“Light the candle of awareness in your heart and your whole being will radiate compassion.”


I remember the first time I encountered the Book Of Wisdom. Having considered myself to be a deeply spiritual and well rounded person I wasn’t prepared for the impact Osho would have on my line of thinking, at all. Here this man was taking concepts I knew and turning them upside down and challenging what I thought of Tibetan wisdom being.

See, I had always believed single-pointed concentration meant focusing the mind to one point. Bringing myself to the sensation of my breath as it passed over my nostrils had been my preferred method for nearly 17 years. Naturally, I would allow thoughts to arise and pass without reaction and just observe the state of my mind. Having had learned a great deal about myself I was woefully ignorant to there being any flaw in this practice. I had never considered my need for absolute silence and no distractions to be a hindrance to my spiritual development. After all, like a typical Christian, I’d always considered prayer to be the act of talking to God and meditation to be the act of listening. Certainly I NEEDED the silence to hear God speak. Right?

Osho went on to state that “awareness excludes nothing.” I had been mistaking concentration for awareness. Certainly, my sitting in quiet reflection would lead to compassion. Never mind how annoyed I’d get at the sound of anything “interrupting” my concentration. “How dare my neighbor warm his truck up right now. Doesn’t he know I sit in Gods presence every morning.” How many of you know how many times it says to love one another in the New Testament? Twelve. Twelve times. Jesus says it Himself at least three times. Yet here I am getting up in arms because my neighbor wants to have a warm truck to drive in on his way to provide for his family.

The whole reason I started to meditate was so I could become more compassionate and helpful to the people around me. Here I was getting kicked in the nuts by Osho teaching that the result of awareness was compassion. That “compassion is relating with others, sharing with others.” That by doing as the Buddha instructed and “lighting the candle of awareness in your heart your whole being will radiate compassion.” -Compassion being the proof of our spiritual awareness. Yet, here I was fuming with anger any time any thing interrupted the silence my mind needed to concentrate. “Unless compassion happens, remember, you must be deceiving yourself; you must be doing something other than being aware.”


Western psychology would consider this discourse to be the difference between acknowledging issues and accepting them. Knowing something is beyond your control and acknowledging it is not the same as accepting it’s beyond your control and moving on. One cannot be angry and aware of his anger at the same time. Awareness kills our anger. To put it another way, darkness cannot live in the light.

Osho challenged me to redefine my concept of single-pointed concentration. I had always viewed it as the way we awaken to our true nature through focusing on the breath until a state of calm arises. As a result, I’ve always feared noisy places and remained reliant on peaceful scenery to quiet my mind. Then in walks in this funny little misfit and I, like many others before me, fell in love with Osho. He challenged every preconceived notion I had of what awareness was and even what an object of concentration looked like. Is it not just as helpful to disappear into the noise as it is to slip into peaceful stillness? Are both states not merely the result of the individual dissolving into the life around him?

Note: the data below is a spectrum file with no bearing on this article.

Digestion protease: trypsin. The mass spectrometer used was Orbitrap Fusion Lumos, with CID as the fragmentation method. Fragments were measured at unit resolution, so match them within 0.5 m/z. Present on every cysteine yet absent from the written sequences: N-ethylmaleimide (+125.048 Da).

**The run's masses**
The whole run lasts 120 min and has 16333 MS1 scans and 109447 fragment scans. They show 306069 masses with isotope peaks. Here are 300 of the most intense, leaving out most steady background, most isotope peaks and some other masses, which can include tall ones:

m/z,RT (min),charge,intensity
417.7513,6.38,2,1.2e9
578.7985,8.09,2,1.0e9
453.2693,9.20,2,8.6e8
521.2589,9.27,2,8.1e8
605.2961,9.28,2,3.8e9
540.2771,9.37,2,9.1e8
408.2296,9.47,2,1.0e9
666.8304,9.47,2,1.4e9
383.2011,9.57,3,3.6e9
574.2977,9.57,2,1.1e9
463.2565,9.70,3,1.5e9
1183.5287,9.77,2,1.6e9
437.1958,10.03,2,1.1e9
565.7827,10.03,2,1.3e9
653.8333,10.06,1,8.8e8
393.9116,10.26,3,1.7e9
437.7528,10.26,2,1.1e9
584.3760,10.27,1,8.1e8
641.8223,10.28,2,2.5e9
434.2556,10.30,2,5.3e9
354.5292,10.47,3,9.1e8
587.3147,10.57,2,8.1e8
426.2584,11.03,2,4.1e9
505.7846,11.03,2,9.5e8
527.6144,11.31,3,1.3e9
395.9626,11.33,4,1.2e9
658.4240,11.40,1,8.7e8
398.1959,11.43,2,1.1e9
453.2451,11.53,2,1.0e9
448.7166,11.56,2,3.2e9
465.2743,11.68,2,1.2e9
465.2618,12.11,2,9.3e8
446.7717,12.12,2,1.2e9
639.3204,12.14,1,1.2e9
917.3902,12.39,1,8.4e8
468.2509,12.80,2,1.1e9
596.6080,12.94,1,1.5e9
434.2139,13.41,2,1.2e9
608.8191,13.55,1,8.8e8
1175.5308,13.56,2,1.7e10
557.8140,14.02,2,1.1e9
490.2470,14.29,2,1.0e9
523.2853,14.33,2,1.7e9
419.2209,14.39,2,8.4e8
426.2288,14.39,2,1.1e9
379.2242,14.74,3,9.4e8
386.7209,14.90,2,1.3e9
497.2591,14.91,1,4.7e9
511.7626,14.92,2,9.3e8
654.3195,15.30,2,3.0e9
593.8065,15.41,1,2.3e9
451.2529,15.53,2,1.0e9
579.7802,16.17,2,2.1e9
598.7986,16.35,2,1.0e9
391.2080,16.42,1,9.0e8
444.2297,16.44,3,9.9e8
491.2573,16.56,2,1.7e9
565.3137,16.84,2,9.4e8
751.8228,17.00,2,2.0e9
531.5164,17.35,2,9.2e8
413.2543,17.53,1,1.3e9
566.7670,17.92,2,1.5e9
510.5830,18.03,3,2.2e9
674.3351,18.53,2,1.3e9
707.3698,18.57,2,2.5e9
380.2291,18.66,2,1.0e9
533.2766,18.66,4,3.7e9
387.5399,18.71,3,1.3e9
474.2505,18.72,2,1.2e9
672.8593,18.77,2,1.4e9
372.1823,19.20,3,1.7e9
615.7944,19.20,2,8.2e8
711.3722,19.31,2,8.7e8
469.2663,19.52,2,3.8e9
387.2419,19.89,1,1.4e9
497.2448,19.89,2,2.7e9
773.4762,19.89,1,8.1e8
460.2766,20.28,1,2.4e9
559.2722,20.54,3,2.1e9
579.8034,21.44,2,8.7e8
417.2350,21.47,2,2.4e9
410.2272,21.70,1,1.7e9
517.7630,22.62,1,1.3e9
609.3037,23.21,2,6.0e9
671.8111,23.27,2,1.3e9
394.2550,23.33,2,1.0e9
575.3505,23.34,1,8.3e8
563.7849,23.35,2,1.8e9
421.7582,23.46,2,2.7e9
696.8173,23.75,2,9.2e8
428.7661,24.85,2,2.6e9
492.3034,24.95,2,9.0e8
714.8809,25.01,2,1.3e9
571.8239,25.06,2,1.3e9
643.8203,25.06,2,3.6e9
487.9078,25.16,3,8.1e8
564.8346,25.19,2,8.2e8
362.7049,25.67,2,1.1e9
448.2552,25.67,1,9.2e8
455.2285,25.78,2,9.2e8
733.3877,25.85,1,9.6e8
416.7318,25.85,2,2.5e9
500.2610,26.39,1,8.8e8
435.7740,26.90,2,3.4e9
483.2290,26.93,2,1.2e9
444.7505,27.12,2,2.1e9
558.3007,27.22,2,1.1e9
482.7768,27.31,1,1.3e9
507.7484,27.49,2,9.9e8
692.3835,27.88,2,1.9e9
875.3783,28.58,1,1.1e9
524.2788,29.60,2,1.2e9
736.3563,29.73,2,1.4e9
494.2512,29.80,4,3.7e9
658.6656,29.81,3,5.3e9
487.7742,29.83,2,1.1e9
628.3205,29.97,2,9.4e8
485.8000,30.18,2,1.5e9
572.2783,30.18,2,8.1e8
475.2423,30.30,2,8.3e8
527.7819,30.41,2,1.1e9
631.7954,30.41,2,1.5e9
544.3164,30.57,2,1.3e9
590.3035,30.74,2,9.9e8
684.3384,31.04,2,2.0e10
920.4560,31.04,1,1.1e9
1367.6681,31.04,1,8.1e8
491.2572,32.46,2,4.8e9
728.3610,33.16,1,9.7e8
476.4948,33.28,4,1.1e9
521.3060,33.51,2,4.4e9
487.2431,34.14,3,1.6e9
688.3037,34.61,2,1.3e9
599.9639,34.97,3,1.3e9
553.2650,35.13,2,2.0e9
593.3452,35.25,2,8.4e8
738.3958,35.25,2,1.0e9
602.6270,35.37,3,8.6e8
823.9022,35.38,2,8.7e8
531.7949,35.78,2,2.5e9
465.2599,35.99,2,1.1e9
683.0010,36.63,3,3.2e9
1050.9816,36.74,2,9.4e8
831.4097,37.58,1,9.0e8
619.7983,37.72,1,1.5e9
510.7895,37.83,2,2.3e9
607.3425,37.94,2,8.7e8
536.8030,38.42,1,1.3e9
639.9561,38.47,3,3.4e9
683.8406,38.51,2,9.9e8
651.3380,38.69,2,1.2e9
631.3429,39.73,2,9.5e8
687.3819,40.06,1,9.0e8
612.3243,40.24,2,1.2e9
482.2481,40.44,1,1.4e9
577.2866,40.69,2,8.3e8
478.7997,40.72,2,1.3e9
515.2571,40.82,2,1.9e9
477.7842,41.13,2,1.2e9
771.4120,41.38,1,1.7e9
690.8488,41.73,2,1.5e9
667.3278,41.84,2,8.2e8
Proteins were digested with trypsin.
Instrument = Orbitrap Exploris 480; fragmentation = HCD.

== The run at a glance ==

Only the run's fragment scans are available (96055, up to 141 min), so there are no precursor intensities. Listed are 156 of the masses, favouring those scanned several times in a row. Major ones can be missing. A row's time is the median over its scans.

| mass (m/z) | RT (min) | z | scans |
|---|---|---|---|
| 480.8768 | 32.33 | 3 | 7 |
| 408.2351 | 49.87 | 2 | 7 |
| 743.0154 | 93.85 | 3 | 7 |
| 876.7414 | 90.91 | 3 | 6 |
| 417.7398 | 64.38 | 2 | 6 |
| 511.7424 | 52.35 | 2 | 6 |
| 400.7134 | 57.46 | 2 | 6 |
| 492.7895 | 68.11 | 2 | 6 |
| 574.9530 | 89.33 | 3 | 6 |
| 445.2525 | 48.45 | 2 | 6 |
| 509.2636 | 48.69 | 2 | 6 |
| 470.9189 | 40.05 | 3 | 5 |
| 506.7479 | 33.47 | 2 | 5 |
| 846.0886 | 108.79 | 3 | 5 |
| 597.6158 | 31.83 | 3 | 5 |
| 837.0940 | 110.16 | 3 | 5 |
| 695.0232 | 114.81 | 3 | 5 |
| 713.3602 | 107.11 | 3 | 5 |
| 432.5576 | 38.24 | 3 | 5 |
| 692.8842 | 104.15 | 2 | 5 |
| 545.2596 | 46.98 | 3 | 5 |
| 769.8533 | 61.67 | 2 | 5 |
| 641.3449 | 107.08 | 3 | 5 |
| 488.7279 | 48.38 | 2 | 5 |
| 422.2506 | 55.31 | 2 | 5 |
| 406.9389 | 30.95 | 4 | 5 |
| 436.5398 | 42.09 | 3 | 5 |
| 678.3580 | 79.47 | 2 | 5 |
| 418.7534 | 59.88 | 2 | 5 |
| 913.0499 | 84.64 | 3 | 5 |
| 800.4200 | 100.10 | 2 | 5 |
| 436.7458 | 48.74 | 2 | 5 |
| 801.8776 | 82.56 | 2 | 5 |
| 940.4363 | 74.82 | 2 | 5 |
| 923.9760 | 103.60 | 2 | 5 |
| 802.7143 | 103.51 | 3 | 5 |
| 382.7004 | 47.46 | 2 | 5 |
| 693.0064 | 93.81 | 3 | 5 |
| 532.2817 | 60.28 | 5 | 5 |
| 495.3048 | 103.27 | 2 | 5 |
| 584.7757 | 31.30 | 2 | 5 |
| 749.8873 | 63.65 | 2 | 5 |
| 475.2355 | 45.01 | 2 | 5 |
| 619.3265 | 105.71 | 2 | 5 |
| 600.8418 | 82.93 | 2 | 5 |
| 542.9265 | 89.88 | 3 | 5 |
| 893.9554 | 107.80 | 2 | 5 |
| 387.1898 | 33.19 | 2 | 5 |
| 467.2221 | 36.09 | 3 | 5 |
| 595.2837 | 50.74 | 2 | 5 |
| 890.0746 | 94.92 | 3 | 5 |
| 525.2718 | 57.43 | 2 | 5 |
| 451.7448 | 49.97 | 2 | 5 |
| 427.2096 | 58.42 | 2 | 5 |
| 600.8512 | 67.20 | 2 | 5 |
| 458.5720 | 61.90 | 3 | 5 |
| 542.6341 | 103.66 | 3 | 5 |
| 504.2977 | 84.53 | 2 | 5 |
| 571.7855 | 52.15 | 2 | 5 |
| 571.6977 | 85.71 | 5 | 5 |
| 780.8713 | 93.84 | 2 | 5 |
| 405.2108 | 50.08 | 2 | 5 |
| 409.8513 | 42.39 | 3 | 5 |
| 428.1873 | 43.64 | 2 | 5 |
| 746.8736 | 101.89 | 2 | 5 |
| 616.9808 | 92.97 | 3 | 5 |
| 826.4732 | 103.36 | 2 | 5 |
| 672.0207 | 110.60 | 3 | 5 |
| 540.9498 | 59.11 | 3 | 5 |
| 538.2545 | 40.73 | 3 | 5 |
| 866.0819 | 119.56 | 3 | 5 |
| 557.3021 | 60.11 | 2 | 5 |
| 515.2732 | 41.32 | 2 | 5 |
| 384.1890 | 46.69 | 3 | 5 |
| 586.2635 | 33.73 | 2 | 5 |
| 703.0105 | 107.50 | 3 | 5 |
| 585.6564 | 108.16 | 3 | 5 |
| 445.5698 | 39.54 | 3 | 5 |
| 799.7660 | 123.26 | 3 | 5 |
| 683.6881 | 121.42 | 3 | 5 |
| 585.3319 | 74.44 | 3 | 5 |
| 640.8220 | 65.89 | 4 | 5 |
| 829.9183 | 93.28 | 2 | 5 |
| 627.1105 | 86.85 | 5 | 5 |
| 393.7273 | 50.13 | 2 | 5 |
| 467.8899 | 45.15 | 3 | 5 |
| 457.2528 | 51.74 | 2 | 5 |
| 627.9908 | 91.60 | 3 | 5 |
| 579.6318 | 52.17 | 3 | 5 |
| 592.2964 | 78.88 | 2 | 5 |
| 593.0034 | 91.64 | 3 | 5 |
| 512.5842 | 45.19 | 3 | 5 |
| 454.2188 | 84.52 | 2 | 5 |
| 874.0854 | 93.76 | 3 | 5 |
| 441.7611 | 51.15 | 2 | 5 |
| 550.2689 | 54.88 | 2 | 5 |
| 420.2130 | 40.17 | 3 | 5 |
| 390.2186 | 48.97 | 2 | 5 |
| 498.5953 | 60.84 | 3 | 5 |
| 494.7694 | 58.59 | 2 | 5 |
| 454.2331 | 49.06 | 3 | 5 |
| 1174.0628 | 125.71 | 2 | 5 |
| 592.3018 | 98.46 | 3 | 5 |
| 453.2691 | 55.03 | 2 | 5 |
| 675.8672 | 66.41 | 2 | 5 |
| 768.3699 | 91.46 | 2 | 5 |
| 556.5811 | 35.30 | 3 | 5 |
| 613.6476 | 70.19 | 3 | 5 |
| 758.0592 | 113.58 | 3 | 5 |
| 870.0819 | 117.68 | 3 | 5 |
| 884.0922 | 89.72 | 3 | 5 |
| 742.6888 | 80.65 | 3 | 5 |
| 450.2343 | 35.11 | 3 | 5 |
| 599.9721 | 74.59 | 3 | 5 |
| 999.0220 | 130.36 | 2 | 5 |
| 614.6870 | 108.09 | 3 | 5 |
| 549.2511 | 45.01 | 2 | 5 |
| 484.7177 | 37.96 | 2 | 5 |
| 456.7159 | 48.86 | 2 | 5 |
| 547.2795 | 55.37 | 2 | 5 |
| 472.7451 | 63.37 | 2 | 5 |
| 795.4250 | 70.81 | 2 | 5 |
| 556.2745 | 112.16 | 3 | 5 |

On the surface, my dilemma was solved. Now I can meditate on the sidewalk in Time Square if I wanted to… but what of all my other ideals I was clinging to? How many new walls had I built up around myself in the name of liberation? I had a pretty little facade of a man walking in the right direction, but I had no inside track on compassion. Gods work wasn’t being completed within. I wasn’t putting away the old man. Sure I was selling it and all my prayer and meditation seemed legit but I wasn’t awakening to a deeper truth. I was deluding myself. Obviously, “the truth is never according to you. You have to be according to the truth.”

Ouch. Had I been restricted in my mentality of taking what I thought was useful and disregarding the rest? Was I going through the motions of asking God for guidance while ignoring the responses? Absolutely. To categorize “truths” based on previous assumptions is to disregard any new knowledge completely. While it’s convenient to ignore bits of information that challenge our ideals we can hardly consider ourselves seekers of the absolute truth in doing so. If awareness is meant to cultivate compassion then I’d been asleep on the truth.

See, to walk a spiritual path requires complete trust in God and the decision to not shy away from what He teaches us. Jesus taught us to love God with all that we are and to love our neighbors as we love ourselves. That. Is compassion in action.

Does that mean we’ll always get it right? Absolutely not. So what do we do when things challenge our ideals? Well. Biblically speaking- “Consider it all joy, my brothers, when you encounter various trials for you know the testing of your faith produces perseverance. And let that perseverance be perfect, so that you may be perfect and complete, lacking nothing.” (NAB- James 1:2-4) Allow your spiritual practice to transform you so you may be complete in Gods grace and share it with others. Then, and only then, will consider your neighbors as you consider yourself. Peace be with you.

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